Stanford News

2/5/97

CONTACT: Stanford University News Service (415) 723-2558


Stanford scholars seek real-world solutions to environmental problems

Former Secretary of State Warren Christopher selected Stanford in 1996 as the site for his major foreign policy address on the environment. The university's ecologists are stretching conventional limits of research and education with a growing number of interdisciplinary programs that draw on faculty from fields as diverse as biology, engineering, law, economics and medicine.

Stanford's environmental researchers are leaders in the basic science of how complex ecosystems function and the engineering that develops solutions for pressing pollution problems. They work closely with experts in public policy on the social and economic dilemmas posed by threats to the environment. Those dilemmas have been recognized by the Department of State as major foreign policy concerns of the United States, since the depletion of already scarce resources can serve as flashpoints for conflicts in many parts of the globe.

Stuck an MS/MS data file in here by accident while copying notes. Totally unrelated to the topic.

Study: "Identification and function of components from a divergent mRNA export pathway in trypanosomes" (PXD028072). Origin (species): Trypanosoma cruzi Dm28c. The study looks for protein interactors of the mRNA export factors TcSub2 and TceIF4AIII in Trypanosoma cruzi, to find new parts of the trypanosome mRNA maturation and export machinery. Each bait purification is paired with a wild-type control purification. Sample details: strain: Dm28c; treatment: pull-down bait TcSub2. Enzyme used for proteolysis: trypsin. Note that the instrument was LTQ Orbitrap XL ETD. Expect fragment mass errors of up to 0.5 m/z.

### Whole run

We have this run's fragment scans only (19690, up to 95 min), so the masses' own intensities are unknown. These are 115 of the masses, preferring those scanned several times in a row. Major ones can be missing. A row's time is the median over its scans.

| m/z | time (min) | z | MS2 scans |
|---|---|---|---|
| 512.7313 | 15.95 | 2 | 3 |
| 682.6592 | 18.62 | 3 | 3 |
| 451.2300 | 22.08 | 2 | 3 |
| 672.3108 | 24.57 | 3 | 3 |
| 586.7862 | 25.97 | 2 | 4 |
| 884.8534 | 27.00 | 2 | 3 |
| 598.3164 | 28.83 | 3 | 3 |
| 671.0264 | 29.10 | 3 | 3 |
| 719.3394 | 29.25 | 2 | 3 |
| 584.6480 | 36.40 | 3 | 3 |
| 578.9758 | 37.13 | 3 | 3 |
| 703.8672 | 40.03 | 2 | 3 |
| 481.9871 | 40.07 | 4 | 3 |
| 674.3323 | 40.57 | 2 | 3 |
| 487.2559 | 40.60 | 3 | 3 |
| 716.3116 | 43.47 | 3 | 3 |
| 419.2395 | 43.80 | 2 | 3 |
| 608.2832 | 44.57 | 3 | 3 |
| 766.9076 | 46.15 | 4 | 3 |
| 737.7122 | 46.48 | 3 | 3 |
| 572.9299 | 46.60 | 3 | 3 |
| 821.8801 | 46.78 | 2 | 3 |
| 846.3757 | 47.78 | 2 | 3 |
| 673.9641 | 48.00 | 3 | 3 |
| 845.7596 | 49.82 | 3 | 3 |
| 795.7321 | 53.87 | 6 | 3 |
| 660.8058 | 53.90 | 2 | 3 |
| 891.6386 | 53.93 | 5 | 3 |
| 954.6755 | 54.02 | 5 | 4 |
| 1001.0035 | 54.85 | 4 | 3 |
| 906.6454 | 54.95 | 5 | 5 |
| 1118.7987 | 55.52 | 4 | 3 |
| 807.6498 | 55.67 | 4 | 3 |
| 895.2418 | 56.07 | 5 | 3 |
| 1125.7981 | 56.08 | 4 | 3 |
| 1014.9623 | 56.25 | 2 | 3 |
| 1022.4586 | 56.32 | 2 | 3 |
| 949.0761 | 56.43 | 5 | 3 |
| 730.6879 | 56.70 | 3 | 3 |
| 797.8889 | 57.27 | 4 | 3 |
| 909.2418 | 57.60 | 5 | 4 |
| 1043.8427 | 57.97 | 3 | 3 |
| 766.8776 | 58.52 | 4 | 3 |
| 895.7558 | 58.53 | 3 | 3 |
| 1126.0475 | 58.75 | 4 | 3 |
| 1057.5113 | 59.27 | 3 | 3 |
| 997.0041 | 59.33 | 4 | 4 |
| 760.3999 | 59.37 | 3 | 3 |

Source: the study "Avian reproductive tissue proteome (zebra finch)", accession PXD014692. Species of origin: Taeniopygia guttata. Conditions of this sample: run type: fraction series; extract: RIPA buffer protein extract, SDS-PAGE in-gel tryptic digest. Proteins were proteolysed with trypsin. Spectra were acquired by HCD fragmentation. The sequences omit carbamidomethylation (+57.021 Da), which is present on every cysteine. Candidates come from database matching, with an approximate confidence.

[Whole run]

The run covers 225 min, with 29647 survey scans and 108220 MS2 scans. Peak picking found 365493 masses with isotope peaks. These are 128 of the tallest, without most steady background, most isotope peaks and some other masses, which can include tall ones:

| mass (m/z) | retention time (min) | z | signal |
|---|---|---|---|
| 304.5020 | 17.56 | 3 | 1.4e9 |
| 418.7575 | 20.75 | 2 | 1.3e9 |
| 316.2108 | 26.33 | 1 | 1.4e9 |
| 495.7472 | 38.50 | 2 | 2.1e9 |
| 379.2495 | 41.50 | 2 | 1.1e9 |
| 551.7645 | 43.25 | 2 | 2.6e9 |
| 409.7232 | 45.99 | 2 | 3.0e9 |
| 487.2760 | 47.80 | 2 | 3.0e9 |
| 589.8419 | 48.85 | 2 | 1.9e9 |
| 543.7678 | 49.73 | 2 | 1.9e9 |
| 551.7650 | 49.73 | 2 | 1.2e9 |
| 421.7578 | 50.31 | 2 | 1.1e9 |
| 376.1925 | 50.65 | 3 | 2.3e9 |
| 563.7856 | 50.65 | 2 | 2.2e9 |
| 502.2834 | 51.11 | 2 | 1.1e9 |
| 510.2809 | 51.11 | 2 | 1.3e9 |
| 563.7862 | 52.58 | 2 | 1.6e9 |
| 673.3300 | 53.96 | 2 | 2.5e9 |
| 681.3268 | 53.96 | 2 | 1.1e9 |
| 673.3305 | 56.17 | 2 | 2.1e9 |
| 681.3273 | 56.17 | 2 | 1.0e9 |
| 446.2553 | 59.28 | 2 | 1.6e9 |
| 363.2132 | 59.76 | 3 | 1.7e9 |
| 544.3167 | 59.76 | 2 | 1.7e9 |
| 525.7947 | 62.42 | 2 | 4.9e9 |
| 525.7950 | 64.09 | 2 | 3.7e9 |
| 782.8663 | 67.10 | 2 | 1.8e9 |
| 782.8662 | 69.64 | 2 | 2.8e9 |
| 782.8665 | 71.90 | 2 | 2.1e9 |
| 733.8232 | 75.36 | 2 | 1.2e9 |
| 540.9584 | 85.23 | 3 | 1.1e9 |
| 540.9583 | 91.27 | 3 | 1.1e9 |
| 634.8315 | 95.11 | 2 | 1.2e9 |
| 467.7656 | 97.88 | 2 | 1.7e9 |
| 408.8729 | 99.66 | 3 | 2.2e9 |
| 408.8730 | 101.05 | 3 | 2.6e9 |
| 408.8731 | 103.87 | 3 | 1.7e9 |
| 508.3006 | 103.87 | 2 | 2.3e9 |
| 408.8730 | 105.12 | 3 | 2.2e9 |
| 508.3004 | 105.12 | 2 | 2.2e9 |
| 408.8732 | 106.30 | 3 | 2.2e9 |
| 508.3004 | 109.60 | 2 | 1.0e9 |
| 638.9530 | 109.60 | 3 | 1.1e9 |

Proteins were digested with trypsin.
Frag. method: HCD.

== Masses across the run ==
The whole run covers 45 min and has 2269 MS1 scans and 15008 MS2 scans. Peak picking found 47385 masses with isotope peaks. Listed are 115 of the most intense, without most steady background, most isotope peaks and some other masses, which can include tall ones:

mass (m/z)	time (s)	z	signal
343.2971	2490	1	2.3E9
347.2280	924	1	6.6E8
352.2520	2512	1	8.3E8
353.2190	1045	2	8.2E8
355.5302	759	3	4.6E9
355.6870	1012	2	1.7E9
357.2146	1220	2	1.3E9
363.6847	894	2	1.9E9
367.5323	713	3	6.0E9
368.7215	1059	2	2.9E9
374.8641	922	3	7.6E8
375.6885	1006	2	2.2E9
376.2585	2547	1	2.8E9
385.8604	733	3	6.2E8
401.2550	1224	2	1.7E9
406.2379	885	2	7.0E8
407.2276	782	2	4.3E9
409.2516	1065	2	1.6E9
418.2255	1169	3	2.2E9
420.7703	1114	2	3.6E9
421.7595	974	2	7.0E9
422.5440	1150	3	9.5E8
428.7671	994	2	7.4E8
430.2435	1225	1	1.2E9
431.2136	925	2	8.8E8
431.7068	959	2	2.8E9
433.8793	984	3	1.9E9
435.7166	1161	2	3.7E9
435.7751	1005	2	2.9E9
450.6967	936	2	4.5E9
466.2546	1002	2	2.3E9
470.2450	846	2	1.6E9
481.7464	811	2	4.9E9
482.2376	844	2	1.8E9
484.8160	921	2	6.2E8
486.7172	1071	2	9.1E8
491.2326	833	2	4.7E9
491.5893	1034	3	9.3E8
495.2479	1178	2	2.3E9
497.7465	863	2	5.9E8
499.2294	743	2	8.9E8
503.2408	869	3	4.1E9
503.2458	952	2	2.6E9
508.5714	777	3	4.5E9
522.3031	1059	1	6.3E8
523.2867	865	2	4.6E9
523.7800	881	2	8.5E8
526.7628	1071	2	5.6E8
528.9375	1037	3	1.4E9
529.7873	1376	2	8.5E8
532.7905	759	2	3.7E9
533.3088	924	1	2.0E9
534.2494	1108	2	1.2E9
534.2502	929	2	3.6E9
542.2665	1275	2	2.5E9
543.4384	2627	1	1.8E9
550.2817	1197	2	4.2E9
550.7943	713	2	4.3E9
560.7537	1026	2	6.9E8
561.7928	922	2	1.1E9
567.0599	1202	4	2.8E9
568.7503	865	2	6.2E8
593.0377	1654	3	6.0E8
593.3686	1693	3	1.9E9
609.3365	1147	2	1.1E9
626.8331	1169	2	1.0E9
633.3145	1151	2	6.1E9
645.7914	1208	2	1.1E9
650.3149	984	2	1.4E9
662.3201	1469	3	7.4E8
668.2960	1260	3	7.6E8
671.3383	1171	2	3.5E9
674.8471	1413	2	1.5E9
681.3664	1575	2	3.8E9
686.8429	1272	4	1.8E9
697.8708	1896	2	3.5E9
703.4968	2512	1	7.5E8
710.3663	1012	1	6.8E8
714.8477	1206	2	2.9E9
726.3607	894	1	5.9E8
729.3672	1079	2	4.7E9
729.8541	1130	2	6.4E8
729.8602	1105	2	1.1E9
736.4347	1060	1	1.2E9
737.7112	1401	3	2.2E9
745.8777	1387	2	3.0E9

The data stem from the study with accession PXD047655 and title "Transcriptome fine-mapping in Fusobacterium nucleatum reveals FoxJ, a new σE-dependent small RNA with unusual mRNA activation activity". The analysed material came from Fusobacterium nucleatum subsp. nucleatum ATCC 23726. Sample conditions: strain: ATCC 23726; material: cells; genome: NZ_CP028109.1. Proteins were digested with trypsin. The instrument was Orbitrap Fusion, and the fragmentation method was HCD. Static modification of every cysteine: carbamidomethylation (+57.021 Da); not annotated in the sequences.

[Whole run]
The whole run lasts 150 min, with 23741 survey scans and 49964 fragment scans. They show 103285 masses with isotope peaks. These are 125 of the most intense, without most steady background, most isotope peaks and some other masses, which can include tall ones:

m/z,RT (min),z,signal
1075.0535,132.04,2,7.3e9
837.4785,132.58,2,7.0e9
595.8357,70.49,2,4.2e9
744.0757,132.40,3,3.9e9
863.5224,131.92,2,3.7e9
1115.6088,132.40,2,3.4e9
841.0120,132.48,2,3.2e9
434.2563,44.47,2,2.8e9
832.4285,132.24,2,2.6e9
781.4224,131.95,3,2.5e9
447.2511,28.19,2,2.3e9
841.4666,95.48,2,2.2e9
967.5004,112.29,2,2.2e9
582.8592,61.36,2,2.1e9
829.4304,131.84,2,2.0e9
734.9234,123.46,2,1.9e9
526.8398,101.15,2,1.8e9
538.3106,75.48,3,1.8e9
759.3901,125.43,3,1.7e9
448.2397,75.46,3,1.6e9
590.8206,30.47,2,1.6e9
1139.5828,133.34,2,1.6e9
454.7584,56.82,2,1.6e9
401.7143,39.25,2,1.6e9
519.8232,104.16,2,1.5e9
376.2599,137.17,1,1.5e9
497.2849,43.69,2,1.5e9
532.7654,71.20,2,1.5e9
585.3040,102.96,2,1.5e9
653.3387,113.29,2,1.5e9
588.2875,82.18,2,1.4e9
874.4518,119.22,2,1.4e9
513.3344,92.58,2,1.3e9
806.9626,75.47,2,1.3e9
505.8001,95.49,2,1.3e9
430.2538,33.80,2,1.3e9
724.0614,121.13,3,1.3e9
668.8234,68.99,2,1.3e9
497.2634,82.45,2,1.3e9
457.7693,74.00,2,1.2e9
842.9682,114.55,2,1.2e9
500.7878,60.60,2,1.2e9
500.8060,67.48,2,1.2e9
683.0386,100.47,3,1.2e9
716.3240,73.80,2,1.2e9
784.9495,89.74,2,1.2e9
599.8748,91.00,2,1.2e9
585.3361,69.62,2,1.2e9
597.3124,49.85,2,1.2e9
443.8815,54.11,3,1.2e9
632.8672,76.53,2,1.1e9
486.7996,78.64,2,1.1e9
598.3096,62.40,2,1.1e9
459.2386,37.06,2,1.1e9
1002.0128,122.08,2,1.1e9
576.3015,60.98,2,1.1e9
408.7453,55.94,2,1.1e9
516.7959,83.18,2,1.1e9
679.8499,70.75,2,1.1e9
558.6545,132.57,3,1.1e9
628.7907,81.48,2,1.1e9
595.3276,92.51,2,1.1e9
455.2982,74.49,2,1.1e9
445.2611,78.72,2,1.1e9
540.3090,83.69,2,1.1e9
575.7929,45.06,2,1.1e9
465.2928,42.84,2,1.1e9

In a 1995 survey, the National Research Council listed Stanford at the top for its graduate ecological research programs. A sampling of some of Stanford's prominent environmental programs:

Jasper Ridge Biological Preserve

An outdoor laboratory spanning 1,200 acres, Jasper Ridge Biological Preserve has been supporting research and education in the field sciences for more than 30 years. Jasper Ridge offers population biologists and ecologists from a number of institutions a unique opportunity to perform long-term research experiments within the confines of an environment protected from the impact of humans.

Interdisciplinary global change and conservation biology studies are main research interests at the preserve. A five-year, multi-institution study on natural responses to elevated carbon dioxide ­ Jasper Ridge's largest research program ­ has just been completed.